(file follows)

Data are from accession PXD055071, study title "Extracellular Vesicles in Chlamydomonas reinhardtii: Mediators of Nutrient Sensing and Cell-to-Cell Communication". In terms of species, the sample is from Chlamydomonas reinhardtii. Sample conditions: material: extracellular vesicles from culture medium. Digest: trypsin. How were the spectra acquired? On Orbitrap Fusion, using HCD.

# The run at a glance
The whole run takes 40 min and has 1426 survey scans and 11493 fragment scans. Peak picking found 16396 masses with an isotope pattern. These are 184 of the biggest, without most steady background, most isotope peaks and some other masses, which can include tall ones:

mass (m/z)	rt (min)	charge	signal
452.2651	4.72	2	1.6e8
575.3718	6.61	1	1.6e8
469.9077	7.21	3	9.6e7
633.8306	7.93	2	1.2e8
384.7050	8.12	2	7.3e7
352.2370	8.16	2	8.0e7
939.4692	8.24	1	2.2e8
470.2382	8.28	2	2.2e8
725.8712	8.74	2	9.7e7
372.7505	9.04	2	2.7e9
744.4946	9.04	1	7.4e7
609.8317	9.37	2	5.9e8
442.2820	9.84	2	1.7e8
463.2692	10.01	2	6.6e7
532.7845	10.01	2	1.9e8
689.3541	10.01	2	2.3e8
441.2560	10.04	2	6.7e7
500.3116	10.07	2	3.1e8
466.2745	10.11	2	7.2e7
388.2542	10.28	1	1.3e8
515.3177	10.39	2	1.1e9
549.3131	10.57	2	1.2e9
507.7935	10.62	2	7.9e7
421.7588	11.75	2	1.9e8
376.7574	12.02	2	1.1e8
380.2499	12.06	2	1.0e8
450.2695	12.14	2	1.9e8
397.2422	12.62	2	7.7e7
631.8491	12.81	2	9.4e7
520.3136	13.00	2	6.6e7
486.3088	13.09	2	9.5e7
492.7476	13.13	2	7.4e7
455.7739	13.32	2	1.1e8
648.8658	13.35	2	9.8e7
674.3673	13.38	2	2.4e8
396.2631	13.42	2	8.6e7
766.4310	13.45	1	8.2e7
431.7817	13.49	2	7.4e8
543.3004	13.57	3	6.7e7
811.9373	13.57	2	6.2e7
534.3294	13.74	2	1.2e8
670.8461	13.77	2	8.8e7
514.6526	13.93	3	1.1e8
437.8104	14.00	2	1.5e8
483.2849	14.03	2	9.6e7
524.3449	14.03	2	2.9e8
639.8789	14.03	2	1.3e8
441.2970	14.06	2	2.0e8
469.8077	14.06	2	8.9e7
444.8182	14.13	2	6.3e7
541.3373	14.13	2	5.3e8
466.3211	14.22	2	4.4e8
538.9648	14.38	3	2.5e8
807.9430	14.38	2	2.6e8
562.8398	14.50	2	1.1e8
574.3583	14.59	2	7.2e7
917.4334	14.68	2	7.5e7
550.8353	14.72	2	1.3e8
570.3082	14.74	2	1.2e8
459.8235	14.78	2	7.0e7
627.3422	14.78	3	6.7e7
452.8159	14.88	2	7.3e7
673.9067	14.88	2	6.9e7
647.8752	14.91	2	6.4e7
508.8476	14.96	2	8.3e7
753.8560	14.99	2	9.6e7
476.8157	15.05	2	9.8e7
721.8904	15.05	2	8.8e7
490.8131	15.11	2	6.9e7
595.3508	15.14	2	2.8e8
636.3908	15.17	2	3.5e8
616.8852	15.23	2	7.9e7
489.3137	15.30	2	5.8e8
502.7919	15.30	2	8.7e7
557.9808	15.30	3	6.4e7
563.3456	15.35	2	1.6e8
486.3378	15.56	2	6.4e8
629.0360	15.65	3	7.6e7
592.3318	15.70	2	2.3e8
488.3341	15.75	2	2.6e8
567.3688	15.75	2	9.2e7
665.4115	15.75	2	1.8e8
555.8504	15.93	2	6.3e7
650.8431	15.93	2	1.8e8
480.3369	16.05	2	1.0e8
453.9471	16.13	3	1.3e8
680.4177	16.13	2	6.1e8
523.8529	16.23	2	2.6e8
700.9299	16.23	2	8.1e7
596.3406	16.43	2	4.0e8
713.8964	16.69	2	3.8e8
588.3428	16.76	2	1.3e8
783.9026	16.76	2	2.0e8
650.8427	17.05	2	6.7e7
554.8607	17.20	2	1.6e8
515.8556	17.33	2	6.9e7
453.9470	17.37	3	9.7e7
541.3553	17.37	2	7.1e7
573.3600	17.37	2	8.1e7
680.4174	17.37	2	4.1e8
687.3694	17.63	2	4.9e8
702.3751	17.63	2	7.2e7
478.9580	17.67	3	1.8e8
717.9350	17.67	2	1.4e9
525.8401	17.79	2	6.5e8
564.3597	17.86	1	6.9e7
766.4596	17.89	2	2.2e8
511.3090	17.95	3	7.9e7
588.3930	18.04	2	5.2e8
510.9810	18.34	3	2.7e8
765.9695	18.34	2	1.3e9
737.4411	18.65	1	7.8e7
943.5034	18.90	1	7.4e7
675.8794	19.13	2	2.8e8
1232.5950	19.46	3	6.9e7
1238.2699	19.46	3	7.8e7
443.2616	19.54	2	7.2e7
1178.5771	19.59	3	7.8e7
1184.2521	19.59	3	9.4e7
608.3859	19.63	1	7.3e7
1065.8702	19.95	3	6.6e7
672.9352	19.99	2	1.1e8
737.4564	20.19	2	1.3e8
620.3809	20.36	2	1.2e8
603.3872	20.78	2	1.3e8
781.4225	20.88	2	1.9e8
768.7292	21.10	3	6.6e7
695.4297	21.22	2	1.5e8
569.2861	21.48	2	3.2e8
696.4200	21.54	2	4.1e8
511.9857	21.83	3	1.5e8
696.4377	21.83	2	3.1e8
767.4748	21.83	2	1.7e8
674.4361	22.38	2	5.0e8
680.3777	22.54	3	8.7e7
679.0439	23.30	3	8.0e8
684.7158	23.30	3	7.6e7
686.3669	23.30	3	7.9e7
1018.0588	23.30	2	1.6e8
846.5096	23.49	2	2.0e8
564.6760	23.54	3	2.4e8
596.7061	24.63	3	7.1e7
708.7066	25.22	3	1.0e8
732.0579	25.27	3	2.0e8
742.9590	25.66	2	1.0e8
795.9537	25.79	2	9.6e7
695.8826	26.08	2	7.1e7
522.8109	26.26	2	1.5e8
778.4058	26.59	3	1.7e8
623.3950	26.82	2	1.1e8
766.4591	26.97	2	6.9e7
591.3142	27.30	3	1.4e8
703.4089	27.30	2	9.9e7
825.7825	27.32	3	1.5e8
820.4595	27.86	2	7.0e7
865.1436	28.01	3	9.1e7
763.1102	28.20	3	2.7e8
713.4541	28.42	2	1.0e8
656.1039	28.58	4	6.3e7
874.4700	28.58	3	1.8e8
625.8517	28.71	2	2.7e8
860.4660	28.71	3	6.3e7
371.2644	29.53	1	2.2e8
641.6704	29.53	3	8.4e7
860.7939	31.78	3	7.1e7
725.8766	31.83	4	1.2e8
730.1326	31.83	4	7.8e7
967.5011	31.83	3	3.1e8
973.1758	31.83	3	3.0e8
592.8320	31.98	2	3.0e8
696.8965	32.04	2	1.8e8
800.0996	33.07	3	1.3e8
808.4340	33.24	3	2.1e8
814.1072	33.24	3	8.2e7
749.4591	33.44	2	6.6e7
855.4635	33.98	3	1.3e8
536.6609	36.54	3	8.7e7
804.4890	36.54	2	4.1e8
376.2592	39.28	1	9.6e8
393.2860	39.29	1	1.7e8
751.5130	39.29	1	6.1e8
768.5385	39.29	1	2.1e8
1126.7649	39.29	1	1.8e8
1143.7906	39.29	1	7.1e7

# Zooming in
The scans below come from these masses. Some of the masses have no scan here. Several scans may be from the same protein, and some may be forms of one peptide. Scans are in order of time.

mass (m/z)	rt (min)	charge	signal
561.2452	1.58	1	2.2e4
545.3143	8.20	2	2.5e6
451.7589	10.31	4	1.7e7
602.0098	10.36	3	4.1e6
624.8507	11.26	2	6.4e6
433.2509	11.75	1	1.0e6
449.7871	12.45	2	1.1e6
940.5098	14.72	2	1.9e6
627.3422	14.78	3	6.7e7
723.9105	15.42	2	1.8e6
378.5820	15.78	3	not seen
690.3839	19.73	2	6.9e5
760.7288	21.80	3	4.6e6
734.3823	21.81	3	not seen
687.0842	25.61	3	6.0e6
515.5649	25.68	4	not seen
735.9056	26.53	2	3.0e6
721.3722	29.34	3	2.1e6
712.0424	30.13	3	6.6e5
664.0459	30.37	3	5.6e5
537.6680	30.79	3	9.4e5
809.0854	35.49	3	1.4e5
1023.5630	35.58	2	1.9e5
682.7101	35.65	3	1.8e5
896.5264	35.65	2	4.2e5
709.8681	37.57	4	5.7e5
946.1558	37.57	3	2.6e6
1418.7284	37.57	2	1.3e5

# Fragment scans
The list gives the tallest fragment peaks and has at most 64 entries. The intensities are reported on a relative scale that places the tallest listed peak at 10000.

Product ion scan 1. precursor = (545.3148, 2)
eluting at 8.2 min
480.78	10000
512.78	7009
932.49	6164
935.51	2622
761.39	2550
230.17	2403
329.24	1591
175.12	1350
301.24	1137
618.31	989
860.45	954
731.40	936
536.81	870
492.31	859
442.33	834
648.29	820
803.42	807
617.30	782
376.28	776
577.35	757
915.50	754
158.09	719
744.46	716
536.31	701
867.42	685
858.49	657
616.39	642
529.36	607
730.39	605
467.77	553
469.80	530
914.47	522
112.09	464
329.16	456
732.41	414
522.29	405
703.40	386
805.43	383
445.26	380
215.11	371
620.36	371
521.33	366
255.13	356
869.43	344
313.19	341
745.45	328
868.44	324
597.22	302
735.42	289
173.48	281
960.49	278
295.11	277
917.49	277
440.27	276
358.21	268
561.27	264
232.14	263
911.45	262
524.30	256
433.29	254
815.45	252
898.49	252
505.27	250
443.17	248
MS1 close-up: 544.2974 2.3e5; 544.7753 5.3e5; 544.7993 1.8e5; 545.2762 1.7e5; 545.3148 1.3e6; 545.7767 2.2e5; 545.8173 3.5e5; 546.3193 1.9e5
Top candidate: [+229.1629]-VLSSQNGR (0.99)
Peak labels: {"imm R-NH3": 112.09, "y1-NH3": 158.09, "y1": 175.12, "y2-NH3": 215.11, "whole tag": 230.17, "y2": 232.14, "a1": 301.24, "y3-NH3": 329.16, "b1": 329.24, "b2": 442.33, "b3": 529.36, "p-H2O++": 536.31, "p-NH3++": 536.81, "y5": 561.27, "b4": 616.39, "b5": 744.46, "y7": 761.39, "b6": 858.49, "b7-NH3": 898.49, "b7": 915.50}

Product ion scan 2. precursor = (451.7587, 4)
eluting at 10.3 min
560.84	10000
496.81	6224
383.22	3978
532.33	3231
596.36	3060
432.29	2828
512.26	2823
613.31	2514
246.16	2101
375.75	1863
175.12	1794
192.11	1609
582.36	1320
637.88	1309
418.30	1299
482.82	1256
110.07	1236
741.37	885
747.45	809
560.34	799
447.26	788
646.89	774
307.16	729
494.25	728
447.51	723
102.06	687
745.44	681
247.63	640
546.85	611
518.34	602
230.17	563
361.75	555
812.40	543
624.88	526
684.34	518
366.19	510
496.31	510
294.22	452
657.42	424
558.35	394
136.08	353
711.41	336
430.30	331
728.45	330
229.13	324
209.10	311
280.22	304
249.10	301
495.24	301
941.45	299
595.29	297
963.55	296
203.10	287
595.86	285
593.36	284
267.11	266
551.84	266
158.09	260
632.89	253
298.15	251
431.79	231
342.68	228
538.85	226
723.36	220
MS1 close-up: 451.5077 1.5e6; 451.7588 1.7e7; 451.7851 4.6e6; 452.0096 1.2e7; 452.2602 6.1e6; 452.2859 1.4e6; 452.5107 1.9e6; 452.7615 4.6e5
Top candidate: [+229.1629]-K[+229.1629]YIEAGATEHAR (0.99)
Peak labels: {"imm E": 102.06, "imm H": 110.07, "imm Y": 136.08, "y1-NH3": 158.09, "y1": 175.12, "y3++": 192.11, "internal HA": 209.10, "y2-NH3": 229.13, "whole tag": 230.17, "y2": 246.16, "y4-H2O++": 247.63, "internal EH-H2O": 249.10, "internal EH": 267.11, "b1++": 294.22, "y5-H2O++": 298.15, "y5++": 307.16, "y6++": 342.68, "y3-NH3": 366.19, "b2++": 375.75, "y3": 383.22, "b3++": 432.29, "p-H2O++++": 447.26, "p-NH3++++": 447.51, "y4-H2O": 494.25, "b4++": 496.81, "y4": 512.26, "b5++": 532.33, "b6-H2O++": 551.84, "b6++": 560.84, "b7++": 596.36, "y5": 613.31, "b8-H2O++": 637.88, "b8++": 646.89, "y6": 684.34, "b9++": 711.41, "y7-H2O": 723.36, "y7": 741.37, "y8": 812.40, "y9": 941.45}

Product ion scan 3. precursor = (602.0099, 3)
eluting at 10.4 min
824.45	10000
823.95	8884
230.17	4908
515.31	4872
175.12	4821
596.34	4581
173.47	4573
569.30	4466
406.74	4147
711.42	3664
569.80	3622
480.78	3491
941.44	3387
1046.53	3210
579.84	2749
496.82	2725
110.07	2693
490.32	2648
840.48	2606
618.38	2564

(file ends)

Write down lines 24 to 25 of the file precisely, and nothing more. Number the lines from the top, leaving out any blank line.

388.2542	10.28	1	1.3e8
515.3177	10.39	2	1.1e9